According to a study, a child's sleep habits may influence how they behave.

Study found that passive sleep-supporting methods were associated with lower temperament . Passive methods of aiding a child fall asleep (eg, cuddling, singing, and reading) were linked to higher temperament .

Washington, United States, November 25, : A consortium of international researchers found that these strategies are related to the development of a child's temperament.They advised focusing on better sleep-related parenting strategies to encourage positive social growth across cultures.Bad sleep quality and behaviors are detrimental to neurobehavioral functioning, emotional regulation, and regulation, and can pose a risk to future psychopathology, according to corresponding author Ms Christie Pham of Washington State University.In a study published in Frontiers in Psychology, Pham and her colleagues examined the effects of different parental sleep-supporting methods on child temperament across 14 cultures.They believed that passive methods of aiding a child fall asleep (eg, cuddling, singing, and reading), but not more active methods (eg, riding, and playing) would be positively related to his personality.Child temperament: Children's temperament is defined as the way adults treat their emotions and their behavior.

Researchers have previously broken down temperament into three categories:- Surgency (SUR) describes positive emotions such as smiles and giggles, approach tendencies, sports, and enthusiasm;- NE describes overall distress proneness, which includes fears, anger, sadness, and stress in situations that result in anxiety, stress, and discomfort Effortful Control (EC), which emphasizes attention-based control skills and enjoyment of leisure activities.Each of the factors helps in predicting personality, academic, and interpersonal outcomes, such as personality difficulties, social competence, and academic success.The international consortium of researchers asked 841 caregivers from 14 countries (Belgium, Brazil, Chile, China, Finland, Italy, Mexico, Netherlands, Romania, Russia, Spain, South Korea, Turkey, and the United States) to complete the early childhood assessment and a daily activities questionnaire.Both groups were asked to report on their toddlers (aged 17 to 40 months, 52% male), temperament and sleep-supporting parenting skills, respectively.Using linear multilevel regression models and group-mean centring techniques, we investigated the relationship between cultural differences in sleep-supporting methods and temperament variations.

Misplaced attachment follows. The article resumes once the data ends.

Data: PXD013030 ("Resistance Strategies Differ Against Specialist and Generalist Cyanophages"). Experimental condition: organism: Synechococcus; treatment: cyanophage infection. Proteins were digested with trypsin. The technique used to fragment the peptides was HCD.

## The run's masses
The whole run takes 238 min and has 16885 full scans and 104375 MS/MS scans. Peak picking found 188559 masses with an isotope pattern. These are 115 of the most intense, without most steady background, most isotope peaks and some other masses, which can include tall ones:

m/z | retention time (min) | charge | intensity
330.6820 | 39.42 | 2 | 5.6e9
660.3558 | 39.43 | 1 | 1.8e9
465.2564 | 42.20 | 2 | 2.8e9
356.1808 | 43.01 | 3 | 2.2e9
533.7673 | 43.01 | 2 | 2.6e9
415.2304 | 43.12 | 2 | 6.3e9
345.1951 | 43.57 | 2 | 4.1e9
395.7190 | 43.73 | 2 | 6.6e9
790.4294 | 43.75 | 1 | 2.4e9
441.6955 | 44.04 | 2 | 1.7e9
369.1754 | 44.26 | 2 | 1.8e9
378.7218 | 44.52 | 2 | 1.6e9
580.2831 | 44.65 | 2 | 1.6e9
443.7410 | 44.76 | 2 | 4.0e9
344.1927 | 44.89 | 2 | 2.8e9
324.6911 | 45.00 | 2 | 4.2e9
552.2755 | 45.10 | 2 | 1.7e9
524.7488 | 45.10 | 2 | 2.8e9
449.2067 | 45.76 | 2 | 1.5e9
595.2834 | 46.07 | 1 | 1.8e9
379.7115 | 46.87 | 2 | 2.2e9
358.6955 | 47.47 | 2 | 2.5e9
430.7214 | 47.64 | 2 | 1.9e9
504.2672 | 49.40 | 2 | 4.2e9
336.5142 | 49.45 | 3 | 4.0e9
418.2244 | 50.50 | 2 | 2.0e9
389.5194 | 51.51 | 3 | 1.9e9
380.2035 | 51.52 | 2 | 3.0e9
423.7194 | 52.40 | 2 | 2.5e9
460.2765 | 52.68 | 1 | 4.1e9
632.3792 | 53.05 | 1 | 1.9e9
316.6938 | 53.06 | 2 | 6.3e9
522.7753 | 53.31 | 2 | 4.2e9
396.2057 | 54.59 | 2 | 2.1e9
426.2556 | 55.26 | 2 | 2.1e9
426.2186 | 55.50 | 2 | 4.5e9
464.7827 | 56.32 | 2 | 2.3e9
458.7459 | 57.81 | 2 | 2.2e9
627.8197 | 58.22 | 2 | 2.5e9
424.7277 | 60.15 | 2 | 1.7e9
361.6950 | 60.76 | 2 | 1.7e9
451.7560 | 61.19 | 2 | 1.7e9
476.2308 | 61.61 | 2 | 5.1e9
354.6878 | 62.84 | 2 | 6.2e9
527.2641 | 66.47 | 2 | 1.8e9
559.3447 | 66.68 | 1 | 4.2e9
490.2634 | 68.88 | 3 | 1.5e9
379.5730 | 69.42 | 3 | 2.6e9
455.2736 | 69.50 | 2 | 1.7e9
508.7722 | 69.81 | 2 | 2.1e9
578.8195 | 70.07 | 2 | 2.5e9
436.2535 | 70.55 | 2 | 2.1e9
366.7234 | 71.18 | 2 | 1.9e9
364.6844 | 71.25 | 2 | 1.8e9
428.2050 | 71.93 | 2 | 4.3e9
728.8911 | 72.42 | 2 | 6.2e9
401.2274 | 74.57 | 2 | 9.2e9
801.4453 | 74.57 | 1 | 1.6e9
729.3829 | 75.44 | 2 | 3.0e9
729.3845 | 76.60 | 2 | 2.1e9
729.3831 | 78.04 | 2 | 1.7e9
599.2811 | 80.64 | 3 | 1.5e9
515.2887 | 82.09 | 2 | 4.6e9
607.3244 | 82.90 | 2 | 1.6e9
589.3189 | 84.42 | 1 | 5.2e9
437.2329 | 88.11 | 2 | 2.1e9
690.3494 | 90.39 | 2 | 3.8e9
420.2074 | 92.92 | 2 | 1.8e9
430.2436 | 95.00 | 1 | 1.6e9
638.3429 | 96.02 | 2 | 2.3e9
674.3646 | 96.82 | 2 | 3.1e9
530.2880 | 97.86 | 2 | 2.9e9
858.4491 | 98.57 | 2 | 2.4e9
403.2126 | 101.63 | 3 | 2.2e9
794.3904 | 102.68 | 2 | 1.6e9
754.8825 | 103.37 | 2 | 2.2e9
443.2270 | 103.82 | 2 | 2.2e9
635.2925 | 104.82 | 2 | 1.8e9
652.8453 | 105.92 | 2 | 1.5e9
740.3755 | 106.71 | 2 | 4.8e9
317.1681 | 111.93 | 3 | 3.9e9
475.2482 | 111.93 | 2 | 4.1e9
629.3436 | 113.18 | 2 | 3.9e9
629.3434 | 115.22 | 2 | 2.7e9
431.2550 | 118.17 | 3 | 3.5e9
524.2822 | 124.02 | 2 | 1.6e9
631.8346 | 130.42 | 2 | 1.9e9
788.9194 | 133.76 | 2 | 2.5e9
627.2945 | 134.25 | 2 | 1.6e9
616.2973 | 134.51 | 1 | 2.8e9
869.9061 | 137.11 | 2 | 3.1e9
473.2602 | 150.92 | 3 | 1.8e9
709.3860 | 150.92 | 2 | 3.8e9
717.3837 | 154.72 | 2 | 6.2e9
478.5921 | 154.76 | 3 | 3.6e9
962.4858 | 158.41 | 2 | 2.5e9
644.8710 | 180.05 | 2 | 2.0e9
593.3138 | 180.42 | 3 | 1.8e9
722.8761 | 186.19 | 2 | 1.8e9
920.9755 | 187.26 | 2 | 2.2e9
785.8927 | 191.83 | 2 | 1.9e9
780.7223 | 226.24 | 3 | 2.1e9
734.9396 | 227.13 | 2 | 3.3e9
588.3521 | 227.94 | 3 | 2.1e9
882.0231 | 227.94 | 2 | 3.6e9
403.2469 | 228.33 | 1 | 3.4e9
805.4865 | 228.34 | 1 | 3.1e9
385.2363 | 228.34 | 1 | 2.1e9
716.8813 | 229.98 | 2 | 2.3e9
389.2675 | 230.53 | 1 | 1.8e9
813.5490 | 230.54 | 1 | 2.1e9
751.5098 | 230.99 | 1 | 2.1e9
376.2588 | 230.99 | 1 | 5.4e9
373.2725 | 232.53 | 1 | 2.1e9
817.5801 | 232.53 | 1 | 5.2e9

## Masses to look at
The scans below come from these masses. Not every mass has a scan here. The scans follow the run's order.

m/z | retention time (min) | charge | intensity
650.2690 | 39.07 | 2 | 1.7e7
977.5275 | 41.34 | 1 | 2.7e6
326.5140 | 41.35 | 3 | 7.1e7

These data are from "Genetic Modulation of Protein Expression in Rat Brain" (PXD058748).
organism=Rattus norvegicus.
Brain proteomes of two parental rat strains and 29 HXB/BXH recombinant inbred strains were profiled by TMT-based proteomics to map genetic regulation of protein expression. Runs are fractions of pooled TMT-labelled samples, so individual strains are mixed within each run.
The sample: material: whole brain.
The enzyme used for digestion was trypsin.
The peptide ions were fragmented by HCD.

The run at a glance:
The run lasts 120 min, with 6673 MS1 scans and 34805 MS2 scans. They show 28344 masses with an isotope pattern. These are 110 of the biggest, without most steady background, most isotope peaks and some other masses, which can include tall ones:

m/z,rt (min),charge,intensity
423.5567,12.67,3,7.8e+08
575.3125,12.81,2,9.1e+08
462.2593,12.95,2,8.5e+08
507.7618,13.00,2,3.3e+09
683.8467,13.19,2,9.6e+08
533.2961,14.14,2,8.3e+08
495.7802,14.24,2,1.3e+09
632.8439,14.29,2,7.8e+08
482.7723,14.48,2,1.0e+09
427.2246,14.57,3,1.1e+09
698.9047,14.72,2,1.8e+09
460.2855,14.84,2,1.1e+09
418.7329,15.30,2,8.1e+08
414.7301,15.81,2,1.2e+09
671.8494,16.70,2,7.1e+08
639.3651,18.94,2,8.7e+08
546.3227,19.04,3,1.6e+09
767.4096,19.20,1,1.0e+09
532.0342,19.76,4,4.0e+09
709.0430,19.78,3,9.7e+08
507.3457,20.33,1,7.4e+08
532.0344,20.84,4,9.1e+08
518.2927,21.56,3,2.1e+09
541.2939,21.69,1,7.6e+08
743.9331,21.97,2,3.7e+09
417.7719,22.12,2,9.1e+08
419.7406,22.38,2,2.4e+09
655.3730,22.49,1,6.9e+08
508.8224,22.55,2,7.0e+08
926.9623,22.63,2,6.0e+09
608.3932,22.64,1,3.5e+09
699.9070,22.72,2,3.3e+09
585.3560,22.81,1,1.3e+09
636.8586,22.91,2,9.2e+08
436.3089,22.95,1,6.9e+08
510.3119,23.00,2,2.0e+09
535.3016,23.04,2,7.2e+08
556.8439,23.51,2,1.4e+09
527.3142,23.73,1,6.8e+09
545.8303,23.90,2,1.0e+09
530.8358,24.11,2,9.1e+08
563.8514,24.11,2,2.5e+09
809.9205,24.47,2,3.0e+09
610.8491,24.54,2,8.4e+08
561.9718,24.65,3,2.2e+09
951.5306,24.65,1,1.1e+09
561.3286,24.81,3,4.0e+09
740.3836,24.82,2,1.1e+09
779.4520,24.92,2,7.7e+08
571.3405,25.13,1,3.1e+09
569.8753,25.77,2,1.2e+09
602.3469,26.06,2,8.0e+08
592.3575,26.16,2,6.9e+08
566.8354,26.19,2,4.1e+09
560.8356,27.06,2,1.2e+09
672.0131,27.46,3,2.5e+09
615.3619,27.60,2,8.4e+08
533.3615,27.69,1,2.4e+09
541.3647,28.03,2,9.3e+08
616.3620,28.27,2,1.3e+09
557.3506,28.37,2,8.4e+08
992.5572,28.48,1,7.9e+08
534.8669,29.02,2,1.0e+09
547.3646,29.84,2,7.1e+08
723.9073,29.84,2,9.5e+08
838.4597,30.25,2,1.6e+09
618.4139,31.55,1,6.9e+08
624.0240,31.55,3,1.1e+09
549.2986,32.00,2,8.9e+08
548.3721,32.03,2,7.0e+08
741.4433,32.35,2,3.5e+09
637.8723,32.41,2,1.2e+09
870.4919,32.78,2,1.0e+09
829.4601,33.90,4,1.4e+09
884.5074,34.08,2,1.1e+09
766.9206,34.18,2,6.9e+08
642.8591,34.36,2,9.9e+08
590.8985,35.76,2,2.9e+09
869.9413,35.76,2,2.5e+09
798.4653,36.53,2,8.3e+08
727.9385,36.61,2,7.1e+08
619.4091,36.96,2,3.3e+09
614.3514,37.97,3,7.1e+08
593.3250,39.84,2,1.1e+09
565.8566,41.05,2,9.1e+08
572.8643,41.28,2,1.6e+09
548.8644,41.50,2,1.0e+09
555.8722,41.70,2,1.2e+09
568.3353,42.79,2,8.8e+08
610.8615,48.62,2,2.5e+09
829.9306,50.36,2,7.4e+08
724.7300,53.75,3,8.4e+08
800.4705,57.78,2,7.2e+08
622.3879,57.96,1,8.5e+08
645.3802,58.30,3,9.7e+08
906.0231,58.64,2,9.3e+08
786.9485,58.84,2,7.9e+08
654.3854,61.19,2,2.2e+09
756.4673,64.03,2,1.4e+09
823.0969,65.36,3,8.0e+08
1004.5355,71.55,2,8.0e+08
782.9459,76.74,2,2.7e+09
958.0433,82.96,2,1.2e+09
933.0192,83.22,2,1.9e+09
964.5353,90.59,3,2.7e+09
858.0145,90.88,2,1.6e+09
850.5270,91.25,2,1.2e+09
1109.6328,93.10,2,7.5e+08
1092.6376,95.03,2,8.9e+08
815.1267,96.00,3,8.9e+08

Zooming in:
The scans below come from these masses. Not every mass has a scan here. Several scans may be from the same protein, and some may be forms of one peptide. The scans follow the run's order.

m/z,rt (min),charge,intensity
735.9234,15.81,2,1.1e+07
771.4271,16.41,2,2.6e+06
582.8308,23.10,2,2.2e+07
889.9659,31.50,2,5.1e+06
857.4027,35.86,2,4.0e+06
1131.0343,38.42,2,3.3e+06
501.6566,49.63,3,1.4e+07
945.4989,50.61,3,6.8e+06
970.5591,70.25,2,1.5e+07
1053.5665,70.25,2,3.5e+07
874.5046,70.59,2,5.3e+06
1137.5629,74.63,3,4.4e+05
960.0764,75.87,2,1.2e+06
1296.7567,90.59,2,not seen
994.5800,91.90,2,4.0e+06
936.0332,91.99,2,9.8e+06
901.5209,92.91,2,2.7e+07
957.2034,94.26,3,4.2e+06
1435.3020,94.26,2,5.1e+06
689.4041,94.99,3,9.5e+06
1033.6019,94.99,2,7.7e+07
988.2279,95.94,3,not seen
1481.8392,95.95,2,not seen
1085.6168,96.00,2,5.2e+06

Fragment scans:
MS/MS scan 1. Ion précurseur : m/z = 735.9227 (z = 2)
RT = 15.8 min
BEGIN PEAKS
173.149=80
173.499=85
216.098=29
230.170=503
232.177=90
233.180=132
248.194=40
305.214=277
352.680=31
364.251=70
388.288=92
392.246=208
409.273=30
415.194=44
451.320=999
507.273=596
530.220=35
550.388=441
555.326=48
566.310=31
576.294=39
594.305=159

On the other hand, passive sleep-supporting strategies were associated with lower NE and higher SUR at the cultural level, as reported by Pham.At an individual level, only active sleep-supporting activities were linked to higher NE.The results show that the United States, Finland, and Netherlands topped the list, while South Korea, Turkey, and China ranked last.In contrast, rank-ordering for vital skills, the researchers find that Romania, Spain, and Chile top the list, while Turkey, Italy, and Belgium are at the bottom of the list.Our findings demonstrate the importance of sleep promotion and indicate that parental sleep habits can be potential targets for interventions to reduce risks associated with challenging temperament profiles across cultures, according to Pham.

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